Last night, we got to hear the actor and activist George Takei speak at the Touhill. Mr. Takei first came to prominence in the sixties through his role on the TV series Star Trek. He played the character Lieutenant Hikaru Sulu. As Takei explained, Gene Roddenberry, the Star Trek creator, had a social agenda when he created Star Trek. Through the allegory of science fiction, Roddenberry wanted to discuss the real-world social issues that then were considered too controversial for television. Roddenberry envisioned the starship Enterprise as a surrogate for the planet Earth and its crew, all mankind. Among the crew were representatives from around world. Scotty was Europe, Chekov the communists, Uhura Africa and Sulu Asia. He chuckled at his pairing, since he had grown up in LA and only looked Asian.
Takei was five-years-old, living in LA, when in the aftermath of Pearl Harbor he, his family and 100,000 other Japanese-Americans were rounded up at gunpoint and sent east to be interned in concentration camps. He spent the remainder of the war, growing up behind barbwire in southern Arkansas. After the war, penniless, his family returned to LA, but then could only afford to live on Skid Row. With some bitterness, he recalled the smell of urine there, but then you could see chest swell with pride when he related that within just a few years the family was able to move to a house on Wilshire Blvd.
As an activist, George Takei is most famous for his involvement in the Gay Rights movement. To protect his acting career, he remained closeted for a long time. He dated girls in high school, but on double dates he was more interested in the other guy than either of the girls. He credited his ability to act for getting elected class president and making it through high school. When he did come out, he became very active in the LGTBQ community and his acting fame gave him an effective soapbox to champion the cause. In the Q&A afterwards, he introduced his life partner, his hubby, who was in the audience.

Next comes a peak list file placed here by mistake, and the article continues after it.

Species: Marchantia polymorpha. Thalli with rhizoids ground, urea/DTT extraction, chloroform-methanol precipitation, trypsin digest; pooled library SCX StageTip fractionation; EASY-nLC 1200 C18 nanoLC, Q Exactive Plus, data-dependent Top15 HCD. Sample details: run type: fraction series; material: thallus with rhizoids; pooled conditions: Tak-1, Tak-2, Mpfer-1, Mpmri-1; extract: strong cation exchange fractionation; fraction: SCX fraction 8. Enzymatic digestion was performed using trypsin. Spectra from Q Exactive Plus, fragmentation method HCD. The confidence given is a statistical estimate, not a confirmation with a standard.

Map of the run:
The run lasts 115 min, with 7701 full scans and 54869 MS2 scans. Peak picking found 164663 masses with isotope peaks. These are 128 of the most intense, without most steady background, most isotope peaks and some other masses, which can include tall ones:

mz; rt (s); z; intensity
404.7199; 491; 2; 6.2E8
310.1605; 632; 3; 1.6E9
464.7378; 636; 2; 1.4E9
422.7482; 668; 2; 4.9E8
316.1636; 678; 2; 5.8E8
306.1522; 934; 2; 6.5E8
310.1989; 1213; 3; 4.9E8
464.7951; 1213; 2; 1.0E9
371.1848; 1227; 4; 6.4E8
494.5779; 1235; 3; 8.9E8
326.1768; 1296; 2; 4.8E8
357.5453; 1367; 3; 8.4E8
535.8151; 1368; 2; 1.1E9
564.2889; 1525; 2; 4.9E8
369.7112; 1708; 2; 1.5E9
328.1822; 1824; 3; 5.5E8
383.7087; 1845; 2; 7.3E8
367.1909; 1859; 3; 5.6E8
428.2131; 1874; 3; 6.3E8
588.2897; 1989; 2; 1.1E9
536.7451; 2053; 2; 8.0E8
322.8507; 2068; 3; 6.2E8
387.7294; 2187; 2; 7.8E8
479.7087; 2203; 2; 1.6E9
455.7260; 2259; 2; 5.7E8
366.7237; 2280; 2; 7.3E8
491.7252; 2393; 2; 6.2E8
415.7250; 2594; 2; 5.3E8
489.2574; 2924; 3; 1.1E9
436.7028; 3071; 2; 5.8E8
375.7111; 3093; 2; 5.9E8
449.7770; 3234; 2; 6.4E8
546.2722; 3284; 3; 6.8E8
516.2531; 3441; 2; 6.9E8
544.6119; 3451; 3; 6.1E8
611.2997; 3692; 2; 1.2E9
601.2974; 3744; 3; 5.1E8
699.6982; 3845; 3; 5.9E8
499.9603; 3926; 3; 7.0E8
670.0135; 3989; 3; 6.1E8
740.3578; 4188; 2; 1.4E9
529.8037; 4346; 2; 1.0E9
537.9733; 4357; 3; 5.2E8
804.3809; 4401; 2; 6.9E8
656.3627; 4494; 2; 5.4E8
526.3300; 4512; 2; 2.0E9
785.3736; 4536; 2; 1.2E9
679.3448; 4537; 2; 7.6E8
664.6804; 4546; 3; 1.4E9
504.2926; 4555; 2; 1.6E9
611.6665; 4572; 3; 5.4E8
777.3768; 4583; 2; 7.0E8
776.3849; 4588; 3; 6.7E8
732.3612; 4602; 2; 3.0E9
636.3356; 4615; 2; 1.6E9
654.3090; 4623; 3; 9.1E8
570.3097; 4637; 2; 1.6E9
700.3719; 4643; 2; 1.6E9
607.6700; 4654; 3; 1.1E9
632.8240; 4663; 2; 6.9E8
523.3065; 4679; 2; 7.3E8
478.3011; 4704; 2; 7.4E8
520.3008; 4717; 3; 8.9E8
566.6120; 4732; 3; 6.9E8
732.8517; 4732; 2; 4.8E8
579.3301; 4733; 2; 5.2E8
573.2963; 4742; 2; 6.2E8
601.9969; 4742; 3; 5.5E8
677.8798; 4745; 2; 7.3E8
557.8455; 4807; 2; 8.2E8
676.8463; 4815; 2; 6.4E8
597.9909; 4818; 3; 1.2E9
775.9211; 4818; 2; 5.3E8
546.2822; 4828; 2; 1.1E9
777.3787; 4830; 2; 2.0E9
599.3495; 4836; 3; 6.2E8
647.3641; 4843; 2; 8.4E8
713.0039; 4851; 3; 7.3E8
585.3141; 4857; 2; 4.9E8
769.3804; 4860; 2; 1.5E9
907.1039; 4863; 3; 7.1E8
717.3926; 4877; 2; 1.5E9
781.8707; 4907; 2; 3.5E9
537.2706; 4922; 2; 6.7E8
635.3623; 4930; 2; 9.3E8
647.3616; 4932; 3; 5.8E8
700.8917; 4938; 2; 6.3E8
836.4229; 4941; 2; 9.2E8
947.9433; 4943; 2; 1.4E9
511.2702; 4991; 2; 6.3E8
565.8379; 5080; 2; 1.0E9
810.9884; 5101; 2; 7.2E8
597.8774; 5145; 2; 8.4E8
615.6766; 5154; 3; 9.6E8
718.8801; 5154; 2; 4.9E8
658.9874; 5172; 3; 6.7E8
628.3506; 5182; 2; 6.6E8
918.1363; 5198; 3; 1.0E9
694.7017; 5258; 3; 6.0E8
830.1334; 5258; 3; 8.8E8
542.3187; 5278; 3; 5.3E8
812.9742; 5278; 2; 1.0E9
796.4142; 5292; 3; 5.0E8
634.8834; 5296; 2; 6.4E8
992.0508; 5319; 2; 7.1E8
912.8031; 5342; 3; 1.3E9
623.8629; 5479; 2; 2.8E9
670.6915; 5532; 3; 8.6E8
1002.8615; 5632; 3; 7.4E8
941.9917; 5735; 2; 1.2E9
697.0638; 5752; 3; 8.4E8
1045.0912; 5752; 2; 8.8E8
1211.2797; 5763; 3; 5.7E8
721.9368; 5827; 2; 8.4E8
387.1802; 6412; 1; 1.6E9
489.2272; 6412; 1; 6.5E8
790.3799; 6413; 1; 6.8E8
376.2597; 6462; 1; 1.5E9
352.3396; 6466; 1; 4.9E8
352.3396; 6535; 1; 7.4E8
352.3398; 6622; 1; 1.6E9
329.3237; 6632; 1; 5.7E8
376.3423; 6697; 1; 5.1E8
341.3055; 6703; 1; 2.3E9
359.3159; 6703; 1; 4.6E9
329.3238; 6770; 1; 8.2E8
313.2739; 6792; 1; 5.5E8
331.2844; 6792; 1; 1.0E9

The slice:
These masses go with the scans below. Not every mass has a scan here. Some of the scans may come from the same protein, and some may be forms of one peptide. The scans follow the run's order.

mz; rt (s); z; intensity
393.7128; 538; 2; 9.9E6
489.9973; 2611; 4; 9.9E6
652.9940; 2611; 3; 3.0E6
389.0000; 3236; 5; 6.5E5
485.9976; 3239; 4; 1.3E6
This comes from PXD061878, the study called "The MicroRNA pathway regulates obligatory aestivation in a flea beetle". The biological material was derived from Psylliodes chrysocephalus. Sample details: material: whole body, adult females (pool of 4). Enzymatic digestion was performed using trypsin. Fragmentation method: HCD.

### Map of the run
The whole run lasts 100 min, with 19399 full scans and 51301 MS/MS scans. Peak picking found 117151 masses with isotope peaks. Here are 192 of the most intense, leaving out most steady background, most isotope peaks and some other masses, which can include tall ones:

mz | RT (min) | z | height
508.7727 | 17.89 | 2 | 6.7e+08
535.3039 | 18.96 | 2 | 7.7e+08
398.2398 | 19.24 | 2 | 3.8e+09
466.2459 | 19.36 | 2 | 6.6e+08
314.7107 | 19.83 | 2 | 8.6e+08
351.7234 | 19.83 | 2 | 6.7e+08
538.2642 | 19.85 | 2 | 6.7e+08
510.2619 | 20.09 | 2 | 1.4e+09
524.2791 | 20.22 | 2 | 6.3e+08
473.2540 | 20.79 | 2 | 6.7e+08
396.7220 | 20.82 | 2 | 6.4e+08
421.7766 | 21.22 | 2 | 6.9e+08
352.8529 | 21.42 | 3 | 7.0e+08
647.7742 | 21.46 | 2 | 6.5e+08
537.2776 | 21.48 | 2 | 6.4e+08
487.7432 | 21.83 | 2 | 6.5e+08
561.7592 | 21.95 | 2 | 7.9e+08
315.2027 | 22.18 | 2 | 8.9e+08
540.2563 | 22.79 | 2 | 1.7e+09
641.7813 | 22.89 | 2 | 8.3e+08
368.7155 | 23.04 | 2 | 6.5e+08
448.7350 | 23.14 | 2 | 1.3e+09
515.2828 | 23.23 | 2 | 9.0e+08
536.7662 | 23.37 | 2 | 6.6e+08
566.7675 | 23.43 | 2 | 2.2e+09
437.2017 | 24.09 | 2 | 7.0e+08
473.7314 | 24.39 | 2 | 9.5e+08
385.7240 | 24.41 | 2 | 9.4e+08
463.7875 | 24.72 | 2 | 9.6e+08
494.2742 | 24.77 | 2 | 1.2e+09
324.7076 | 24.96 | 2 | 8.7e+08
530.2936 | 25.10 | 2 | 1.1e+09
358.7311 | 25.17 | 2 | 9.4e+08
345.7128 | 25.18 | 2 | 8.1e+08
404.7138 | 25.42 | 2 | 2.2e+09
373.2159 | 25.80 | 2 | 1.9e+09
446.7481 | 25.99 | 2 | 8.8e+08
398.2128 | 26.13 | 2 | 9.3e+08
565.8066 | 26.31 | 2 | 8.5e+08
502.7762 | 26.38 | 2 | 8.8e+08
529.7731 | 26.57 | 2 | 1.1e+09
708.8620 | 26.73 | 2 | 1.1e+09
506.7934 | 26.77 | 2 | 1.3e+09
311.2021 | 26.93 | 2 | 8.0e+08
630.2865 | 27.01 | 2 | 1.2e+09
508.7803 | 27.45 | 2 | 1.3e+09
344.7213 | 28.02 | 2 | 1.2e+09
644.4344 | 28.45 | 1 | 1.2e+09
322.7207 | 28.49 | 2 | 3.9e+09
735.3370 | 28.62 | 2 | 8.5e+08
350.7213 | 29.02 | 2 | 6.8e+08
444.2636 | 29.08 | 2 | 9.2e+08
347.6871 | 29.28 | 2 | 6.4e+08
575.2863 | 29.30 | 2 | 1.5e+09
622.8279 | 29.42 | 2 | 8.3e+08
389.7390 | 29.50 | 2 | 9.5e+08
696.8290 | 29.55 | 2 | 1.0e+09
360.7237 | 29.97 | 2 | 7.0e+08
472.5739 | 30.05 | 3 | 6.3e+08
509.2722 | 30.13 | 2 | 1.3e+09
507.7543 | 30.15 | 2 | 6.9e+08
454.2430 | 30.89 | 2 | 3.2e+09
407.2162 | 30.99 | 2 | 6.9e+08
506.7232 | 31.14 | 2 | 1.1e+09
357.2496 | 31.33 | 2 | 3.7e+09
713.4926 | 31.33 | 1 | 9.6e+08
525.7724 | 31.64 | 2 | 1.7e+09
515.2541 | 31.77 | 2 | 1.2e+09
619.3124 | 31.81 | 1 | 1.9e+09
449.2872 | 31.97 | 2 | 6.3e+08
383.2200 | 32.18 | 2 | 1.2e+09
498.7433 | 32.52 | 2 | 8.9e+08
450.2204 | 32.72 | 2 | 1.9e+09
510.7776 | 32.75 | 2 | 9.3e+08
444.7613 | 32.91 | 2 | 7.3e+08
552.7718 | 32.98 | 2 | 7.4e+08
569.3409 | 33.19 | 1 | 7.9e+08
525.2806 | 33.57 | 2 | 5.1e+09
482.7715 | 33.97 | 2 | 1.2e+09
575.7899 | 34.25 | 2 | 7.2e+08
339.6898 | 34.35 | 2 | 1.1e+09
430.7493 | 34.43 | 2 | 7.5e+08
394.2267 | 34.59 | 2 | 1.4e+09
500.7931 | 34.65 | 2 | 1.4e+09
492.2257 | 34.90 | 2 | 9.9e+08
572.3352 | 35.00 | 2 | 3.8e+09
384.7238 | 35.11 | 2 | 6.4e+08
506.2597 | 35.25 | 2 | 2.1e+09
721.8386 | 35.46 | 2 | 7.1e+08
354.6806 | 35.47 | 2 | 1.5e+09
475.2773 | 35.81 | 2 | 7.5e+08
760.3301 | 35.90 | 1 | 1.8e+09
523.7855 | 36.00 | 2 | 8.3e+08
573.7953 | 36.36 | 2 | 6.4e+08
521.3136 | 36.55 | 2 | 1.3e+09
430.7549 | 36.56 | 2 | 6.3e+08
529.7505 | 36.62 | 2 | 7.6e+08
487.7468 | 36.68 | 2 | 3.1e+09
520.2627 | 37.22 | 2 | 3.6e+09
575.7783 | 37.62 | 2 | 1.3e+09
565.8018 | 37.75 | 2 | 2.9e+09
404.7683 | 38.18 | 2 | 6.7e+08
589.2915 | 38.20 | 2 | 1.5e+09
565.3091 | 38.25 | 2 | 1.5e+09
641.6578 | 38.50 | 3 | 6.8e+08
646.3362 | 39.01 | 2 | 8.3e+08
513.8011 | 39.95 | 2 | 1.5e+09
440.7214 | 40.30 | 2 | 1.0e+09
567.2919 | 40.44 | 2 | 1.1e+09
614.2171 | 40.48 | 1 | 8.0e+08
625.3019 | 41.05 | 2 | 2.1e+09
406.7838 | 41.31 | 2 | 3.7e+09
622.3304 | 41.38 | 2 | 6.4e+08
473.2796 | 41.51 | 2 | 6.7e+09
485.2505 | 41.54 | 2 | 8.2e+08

His talk was nice, but his performance during the Q&A was amazing. This week’s elections were an undercurrent throughout the evening that bubbled to the surface then. One questioner asked Takei for his thoughts about certain cavalier campaign comments on the use of nuclear weapons. He responded with some personal history. Before Pearl Harbor, but sensing the inevitability of war, his grandparents, his mother’s parents and her younger sister, his aunt, moved back to Japan. They were in Hiroshima when the bomb was dropped. His grandparents were spared by an intervening hill, but his aunt and her young child, a cousin that he never met, perished in the flames. To everybody’s underlying concerns, he offered some perspective. FDR is now considered to be one of our great leaders, but his internment order was awful. Our people’s democracy is a messy thing. It often leads to two-steps backwards for every step forward. Work for what you believe in and then, live long and prosper.